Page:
Can business schools shape the future of our world?

Business Impact: Can business schools shape the future of our world?
Business Impact: Can business schools shape the future of our world?
The former CEO of Unilever Paul Polman explains how business schools can profit from fixing the world’s problems

Runaway climate change and rampant inequality are ravaging the world. Who will lead us to a better future?

These massive challenges – and shifts, including pandemics, resource pressures, and shrinking biodiversity – threaten our existence. Megatrends, such as the push for a clean economy and the unprecedented focus on diversity and inclusion, offer exciting opportunities to heal the world and prosper. But governments cannot do this alone, and business must step up.

Paul Polman, former CEO of Unilever and co-author of Net Positive explained how businesses and business schools can profit from fixing the world’s problems together, in discussion with AMBA & BGA CEO Andrew Main Wilson at the AMBA & BGA Global Conference 2022.

Given the crises in the world today, Main Wilson asked Polman about his own observations around the climate emergency. “The sense of urgency has never been higher,” said Polman. “The UK Met Office has predicted that we’ll pass 1.5 degrees of climate change in the next five years. Our current projection is a 14% increase of carbon emissions [by 2050]. Since Covid, we have seen an increase in climate action. [The pandemic gave us] a pause and a moment of reflection, and this led to a change in trajectory, which I think is here to stay.

“In 2021 alone, we added 30% more renewable power in Europe. Companies are moving and making commitments on science-based targets, which is important. We are at the point at which the cost of not acting is higher than the cost of acting. People are moving rapidly from seeing climate action as ‘risk mitigation’ to seizing an opportunity.”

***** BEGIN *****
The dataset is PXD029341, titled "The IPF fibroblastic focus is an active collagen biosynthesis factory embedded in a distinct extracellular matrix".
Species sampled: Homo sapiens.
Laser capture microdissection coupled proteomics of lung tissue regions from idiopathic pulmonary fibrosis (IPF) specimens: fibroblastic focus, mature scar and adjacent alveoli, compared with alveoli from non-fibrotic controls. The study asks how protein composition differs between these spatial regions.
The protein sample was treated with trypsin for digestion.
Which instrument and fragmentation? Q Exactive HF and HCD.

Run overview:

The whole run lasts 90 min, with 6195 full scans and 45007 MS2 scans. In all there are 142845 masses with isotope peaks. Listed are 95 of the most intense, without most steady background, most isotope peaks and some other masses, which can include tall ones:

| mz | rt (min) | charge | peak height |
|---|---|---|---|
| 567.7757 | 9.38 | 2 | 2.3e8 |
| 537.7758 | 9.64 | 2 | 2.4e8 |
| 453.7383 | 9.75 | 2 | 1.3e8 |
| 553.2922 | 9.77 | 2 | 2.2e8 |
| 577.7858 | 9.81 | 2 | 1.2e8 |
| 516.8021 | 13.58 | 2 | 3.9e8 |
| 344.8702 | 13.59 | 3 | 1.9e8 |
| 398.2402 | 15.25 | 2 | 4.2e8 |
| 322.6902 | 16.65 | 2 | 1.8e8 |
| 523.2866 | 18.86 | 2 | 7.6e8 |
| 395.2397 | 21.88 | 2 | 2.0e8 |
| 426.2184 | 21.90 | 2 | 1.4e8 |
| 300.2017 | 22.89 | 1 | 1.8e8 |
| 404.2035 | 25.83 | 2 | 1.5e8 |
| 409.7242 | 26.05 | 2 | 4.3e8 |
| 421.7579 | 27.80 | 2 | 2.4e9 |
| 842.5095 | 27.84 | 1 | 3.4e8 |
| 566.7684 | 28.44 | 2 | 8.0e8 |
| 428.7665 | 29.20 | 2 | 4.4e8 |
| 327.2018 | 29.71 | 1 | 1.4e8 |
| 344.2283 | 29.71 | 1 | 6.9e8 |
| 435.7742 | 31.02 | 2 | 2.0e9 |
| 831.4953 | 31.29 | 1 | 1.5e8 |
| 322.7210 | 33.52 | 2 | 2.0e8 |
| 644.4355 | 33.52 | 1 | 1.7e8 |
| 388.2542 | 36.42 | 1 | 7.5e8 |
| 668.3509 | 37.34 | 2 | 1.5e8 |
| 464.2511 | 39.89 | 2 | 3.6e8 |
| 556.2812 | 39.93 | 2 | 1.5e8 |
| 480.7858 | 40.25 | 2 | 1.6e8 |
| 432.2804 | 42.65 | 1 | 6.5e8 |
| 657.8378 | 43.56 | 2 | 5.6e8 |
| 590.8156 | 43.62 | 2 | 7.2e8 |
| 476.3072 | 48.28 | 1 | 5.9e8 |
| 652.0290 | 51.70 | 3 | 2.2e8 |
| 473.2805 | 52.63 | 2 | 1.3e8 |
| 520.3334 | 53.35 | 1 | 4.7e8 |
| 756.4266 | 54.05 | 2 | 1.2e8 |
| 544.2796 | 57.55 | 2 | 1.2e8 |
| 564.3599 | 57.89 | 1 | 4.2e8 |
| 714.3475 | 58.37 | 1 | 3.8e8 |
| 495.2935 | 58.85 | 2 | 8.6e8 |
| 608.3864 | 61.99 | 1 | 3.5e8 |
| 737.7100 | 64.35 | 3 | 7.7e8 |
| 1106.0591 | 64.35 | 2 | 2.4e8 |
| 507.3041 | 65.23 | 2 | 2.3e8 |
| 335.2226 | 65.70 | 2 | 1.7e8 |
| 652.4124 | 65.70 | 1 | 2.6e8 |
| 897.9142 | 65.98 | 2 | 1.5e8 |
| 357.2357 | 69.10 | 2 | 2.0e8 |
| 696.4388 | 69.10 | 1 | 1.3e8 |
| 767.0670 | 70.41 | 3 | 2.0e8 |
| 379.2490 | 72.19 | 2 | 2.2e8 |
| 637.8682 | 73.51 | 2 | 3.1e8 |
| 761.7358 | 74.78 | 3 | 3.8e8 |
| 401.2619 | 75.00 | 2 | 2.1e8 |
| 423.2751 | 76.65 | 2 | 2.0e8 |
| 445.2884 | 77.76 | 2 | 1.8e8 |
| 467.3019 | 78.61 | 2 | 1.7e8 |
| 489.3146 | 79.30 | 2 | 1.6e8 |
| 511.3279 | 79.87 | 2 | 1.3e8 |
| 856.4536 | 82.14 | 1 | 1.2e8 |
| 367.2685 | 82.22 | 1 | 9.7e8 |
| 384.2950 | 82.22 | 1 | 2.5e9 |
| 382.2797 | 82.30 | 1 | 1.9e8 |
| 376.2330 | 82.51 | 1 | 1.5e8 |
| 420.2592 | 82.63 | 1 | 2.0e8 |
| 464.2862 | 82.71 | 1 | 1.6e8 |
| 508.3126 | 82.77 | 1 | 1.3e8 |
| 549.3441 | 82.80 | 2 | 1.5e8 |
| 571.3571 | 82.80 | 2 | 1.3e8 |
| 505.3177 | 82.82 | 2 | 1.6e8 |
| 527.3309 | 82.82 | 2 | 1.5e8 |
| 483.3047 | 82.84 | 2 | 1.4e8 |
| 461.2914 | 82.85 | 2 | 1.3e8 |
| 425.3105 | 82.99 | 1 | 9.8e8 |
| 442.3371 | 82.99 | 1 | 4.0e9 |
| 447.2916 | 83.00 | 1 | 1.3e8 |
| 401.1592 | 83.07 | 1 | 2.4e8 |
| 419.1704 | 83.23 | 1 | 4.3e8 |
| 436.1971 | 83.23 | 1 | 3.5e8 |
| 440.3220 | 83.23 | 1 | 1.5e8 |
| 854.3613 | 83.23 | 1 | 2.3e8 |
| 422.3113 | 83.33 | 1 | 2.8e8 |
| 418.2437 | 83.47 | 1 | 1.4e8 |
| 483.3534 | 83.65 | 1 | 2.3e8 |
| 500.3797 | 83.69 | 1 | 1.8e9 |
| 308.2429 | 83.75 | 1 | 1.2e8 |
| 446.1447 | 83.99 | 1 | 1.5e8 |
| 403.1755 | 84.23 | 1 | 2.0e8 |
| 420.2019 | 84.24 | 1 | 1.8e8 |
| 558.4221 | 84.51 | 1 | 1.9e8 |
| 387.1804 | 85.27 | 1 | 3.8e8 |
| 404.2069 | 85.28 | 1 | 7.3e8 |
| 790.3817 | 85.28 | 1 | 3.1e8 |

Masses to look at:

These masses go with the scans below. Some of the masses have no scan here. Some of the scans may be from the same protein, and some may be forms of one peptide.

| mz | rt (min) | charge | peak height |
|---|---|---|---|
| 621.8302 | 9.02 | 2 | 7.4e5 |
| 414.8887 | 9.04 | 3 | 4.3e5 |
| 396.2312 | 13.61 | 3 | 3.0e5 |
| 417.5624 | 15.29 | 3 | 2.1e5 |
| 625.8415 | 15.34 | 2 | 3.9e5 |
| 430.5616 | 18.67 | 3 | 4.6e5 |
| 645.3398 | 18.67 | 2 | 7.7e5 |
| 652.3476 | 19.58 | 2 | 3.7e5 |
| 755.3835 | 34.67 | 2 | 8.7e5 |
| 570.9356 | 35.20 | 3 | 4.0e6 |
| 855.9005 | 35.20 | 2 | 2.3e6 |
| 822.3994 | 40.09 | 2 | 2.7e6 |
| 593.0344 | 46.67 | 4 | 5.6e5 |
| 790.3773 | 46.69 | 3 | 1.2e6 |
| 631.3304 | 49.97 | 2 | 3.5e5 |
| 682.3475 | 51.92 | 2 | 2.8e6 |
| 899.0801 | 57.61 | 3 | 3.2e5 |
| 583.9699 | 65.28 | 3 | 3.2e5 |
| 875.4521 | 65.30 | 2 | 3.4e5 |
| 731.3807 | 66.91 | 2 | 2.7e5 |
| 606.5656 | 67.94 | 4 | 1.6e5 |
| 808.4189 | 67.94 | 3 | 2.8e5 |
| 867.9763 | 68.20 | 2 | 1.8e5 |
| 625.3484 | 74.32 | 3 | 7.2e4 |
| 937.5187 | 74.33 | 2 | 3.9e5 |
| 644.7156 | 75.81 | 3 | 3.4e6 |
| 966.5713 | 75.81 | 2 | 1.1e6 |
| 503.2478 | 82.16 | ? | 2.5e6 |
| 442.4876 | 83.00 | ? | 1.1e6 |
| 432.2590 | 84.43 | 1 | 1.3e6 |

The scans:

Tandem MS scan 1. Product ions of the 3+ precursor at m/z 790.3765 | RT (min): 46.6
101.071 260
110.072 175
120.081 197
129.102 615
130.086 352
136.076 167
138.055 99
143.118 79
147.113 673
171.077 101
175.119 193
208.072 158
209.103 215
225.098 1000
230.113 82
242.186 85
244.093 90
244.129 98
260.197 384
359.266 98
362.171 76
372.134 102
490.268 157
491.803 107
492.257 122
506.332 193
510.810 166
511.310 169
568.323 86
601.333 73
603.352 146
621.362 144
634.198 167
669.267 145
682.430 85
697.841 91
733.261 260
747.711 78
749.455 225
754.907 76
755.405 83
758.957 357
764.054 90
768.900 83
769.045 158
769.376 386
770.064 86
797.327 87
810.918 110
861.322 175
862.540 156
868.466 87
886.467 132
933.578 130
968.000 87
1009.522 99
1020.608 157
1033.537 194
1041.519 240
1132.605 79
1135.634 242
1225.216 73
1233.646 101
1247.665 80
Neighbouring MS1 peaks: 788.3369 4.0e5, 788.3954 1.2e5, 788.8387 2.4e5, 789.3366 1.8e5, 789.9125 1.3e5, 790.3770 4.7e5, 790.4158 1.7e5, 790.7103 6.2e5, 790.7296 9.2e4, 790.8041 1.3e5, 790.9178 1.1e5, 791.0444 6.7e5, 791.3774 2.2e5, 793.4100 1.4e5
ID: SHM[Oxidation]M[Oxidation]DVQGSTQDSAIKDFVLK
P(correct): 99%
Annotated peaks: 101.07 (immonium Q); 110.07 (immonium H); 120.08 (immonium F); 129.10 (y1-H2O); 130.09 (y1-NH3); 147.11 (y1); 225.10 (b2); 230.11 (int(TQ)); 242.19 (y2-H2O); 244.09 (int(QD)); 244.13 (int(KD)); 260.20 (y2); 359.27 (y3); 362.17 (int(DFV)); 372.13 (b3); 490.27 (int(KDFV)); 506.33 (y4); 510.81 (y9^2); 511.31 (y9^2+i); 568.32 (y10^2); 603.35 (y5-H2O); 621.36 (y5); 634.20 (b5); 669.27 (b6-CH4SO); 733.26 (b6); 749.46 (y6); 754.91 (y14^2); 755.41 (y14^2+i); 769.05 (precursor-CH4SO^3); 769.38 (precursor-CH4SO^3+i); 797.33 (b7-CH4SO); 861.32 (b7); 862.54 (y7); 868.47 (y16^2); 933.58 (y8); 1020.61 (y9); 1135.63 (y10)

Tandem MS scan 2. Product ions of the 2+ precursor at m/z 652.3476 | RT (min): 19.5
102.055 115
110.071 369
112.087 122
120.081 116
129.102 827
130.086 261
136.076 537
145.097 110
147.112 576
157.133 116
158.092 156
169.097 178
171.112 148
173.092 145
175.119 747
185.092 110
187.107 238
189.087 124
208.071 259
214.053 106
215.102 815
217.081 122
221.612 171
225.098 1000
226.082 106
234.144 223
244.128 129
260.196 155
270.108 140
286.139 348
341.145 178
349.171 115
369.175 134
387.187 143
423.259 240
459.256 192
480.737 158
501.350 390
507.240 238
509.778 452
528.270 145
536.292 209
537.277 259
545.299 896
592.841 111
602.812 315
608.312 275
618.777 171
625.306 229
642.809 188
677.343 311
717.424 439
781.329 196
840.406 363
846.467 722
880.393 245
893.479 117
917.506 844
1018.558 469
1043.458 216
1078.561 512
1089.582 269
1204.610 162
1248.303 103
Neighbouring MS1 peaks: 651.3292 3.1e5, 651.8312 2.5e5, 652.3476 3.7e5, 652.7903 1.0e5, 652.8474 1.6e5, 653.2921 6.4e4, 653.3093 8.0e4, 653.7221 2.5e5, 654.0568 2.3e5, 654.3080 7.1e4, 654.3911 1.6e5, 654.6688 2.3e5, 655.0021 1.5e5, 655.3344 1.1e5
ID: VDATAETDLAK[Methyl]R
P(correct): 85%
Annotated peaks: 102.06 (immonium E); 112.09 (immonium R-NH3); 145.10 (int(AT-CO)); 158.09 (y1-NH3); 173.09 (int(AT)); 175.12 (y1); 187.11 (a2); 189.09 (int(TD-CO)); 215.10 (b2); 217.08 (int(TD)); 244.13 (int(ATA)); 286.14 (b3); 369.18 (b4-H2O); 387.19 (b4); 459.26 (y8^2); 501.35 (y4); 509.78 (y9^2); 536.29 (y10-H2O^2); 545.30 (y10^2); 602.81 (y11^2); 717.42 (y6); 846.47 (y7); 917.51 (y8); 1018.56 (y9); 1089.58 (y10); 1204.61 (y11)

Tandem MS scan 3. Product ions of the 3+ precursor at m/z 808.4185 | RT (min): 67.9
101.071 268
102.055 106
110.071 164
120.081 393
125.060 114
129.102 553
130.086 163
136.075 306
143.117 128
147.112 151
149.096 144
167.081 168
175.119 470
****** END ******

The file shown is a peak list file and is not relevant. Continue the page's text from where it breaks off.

But Polman added: “There are forces at play that are holding us back. Food and energy prices are holding us back. There is a part of government and even business that wants to go back to the ‘old world’ and get more fossil fuels from the ground.

We have to fight against this, because it would be a disaster. On food security, there are people who want to cut more forest to respond to the food crisis. We need to resist this and accelerate the transformation to more regenerative agriculture. We need to work together to deal with these global issues. We are growing apart – and this will be the biggest challenge, because we must work together as citizens of planet Earth.”

Polman moved to discuss the Unilever Sustainable Living Plan, which was designed to decouple growth of business from environmental impact, and to increase positive social impact.

“It is a philosophy through which we take responsibility for our total handprint in society,” he said. “We do not think companies can outsource their value chain and their responsibilities. Profit through purpose is very possible. Our purpose [at Unilever] was to make sustainable living commonplace, and this is important because it gave direction to the company and provided a sense of certainty. We wanted to be driven by impact, while being profitable.